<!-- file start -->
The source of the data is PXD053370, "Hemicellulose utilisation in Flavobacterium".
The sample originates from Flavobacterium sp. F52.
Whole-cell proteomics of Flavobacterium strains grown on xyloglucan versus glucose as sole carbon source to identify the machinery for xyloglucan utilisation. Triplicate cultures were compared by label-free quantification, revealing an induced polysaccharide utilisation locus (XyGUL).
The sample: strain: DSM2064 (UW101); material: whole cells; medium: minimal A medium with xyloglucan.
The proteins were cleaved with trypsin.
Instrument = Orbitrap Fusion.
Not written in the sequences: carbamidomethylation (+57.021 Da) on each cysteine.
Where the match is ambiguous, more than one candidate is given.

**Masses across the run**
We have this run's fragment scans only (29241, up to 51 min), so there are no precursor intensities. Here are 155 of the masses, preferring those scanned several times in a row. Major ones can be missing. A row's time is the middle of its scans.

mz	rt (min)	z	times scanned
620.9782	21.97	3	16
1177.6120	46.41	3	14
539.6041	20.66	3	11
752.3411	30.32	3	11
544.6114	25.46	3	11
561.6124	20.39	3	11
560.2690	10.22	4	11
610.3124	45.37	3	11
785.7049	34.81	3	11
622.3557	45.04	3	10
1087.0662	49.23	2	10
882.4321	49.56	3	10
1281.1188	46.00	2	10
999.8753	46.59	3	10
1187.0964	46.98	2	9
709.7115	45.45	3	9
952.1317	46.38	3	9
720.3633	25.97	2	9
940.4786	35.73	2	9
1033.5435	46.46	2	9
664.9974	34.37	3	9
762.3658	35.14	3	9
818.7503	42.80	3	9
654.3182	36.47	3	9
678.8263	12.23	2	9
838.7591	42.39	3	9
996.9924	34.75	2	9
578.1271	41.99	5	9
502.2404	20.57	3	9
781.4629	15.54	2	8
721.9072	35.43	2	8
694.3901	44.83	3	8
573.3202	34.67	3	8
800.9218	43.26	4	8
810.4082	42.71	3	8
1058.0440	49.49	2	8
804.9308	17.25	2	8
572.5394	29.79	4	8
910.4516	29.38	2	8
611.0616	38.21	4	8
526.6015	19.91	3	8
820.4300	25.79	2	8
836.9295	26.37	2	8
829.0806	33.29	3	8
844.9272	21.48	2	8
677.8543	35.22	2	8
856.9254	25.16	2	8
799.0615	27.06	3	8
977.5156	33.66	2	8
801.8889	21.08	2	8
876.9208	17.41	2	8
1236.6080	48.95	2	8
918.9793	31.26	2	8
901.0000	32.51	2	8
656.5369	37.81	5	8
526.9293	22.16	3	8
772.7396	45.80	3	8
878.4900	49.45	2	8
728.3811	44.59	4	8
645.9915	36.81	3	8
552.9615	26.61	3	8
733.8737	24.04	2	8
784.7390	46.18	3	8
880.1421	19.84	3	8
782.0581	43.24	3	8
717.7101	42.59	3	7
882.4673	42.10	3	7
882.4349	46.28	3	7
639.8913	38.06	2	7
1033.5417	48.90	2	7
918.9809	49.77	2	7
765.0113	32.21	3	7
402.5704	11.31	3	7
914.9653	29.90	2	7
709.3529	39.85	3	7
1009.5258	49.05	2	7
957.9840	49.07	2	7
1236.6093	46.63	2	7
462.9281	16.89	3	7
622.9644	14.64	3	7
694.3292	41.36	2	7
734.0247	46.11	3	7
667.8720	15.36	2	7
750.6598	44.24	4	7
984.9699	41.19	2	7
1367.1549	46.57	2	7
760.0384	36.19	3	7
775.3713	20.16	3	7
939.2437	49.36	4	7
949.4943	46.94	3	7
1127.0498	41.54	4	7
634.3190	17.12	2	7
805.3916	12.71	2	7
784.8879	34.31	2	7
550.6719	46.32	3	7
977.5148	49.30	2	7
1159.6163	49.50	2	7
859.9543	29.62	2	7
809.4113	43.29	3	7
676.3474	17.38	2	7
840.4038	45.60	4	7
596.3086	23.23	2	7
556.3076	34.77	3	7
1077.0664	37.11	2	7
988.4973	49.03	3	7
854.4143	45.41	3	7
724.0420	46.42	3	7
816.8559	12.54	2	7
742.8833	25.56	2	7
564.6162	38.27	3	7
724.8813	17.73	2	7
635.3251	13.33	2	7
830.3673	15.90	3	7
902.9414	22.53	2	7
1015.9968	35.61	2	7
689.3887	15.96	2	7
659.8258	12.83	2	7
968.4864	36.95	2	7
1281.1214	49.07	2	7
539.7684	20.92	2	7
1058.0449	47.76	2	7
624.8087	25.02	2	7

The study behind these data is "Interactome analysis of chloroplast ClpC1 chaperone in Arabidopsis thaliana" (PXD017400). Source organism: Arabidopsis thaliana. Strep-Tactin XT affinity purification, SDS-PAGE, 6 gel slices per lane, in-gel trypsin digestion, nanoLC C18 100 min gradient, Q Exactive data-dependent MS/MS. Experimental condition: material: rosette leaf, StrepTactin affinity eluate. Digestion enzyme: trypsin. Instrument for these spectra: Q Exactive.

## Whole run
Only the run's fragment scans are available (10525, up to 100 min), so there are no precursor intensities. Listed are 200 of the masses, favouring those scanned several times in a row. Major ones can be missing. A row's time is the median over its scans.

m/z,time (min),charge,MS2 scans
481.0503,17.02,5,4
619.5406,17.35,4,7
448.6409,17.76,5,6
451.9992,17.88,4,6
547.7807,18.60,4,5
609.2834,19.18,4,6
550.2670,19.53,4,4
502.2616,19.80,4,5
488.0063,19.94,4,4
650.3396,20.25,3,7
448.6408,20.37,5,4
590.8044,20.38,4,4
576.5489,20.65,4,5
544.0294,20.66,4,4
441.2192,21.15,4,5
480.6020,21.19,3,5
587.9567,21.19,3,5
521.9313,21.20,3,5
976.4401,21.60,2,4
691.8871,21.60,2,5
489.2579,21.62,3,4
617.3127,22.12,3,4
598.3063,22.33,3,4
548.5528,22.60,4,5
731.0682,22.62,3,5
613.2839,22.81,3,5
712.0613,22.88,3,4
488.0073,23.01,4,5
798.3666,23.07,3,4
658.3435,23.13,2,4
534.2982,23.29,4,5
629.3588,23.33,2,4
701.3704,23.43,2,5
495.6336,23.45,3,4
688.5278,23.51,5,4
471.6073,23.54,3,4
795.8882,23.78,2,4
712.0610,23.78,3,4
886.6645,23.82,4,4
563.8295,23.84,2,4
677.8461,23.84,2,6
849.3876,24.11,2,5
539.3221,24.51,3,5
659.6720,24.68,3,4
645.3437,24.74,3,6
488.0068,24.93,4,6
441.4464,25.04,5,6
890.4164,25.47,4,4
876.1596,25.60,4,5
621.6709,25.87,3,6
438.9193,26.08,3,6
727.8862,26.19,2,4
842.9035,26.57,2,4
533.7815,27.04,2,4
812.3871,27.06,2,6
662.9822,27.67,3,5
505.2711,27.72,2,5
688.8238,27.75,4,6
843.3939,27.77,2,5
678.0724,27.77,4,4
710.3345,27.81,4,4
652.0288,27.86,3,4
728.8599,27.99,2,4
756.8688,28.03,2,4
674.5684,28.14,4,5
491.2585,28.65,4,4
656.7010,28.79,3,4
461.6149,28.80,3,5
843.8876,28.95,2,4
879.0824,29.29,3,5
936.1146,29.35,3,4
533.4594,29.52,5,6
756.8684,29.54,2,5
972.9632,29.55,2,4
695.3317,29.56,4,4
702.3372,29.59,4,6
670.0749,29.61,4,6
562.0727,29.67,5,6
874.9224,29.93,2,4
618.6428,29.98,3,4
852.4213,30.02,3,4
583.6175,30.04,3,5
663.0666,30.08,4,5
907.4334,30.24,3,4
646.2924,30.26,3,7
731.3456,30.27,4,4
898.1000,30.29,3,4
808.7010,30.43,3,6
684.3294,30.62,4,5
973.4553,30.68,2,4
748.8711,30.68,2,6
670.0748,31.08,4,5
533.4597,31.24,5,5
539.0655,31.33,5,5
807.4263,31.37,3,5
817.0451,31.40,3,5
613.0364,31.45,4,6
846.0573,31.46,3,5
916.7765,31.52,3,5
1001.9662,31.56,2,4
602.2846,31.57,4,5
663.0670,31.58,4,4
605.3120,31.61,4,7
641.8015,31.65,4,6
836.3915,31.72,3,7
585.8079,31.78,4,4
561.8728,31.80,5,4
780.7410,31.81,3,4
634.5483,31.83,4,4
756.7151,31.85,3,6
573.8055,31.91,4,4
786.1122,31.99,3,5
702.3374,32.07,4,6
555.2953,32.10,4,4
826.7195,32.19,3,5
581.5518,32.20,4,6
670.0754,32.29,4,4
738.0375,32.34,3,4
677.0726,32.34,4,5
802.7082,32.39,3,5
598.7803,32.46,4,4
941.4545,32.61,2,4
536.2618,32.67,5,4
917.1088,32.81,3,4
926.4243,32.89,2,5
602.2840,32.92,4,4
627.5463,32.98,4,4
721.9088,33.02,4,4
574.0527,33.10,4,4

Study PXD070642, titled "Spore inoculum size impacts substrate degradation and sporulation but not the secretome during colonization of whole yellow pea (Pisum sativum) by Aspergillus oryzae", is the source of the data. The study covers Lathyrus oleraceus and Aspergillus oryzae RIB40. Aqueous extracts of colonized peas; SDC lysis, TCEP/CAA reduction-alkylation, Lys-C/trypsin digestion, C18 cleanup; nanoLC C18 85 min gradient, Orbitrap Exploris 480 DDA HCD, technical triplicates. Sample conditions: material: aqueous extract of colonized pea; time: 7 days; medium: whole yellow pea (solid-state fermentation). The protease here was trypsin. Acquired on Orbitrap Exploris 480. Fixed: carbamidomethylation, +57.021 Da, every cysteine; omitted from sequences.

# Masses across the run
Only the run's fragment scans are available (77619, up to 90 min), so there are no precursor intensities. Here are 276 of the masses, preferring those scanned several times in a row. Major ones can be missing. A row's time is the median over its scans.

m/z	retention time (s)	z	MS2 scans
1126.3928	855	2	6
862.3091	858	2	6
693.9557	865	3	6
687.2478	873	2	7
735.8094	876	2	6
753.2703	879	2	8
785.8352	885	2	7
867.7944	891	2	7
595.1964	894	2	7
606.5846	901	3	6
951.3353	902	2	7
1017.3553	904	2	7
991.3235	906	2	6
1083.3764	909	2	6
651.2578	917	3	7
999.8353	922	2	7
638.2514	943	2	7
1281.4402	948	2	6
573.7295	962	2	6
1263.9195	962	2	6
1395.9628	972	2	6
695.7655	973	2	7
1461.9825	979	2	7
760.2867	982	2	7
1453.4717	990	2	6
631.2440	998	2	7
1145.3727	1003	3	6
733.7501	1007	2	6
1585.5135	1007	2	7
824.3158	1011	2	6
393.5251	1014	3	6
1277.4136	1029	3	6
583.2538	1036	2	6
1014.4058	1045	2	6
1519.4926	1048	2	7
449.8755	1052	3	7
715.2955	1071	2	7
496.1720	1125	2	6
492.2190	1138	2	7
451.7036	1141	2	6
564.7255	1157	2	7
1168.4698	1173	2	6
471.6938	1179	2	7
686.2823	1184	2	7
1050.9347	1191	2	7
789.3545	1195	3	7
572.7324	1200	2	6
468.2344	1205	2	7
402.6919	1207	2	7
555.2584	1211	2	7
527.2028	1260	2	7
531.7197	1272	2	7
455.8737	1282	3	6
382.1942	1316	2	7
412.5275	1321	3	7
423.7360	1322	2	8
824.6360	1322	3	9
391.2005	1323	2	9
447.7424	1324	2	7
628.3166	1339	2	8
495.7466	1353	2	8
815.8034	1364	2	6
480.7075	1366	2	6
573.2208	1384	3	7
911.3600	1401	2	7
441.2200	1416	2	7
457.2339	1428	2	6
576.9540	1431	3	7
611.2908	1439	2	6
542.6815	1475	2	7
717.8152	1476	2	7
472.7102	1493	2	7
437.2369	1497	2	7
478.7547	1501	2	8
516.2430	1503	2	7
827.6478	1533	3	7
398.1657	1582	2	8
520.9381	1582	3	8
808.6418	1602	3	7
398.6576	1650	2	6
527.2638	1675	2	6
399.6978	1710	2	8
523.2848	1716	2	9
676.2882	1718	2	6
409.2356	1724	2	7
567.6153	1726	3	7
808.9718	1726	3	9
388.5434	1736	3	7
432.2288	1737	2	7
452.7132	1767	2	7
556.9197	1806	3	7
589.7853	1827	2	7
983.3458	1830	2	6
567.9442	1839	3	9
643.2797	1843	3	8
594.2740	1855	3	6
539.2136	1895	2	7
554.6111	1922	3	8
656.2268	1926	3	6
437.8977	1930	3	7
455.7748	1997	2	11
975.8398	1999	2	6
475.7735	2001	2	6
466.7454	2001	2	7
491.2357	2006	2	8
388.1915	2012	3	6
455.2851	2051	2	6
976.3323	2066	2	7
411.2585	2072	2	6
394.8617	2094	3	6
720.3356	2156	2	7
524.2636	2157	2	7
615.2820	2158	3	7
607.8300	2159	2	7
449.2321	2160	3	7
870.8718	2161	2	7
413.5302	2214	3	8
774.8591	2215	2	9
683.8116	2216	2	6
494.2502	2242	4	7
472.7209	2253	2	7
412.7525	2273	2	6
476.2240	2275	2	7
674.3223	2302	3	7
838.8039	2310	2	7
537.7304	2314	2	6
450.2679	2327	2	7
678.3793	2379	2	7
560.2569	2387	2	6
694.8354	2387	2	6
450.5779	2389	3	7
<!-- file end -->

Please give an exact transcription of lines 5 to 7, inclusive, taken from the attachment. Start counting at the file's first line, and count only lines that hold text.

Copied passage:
The proteins were cleaved with trypsin.
Instrument = Orbitrap Fusion.
Not written in the sequences: carbamidomethylation (+57.021 Da) on each cysteine.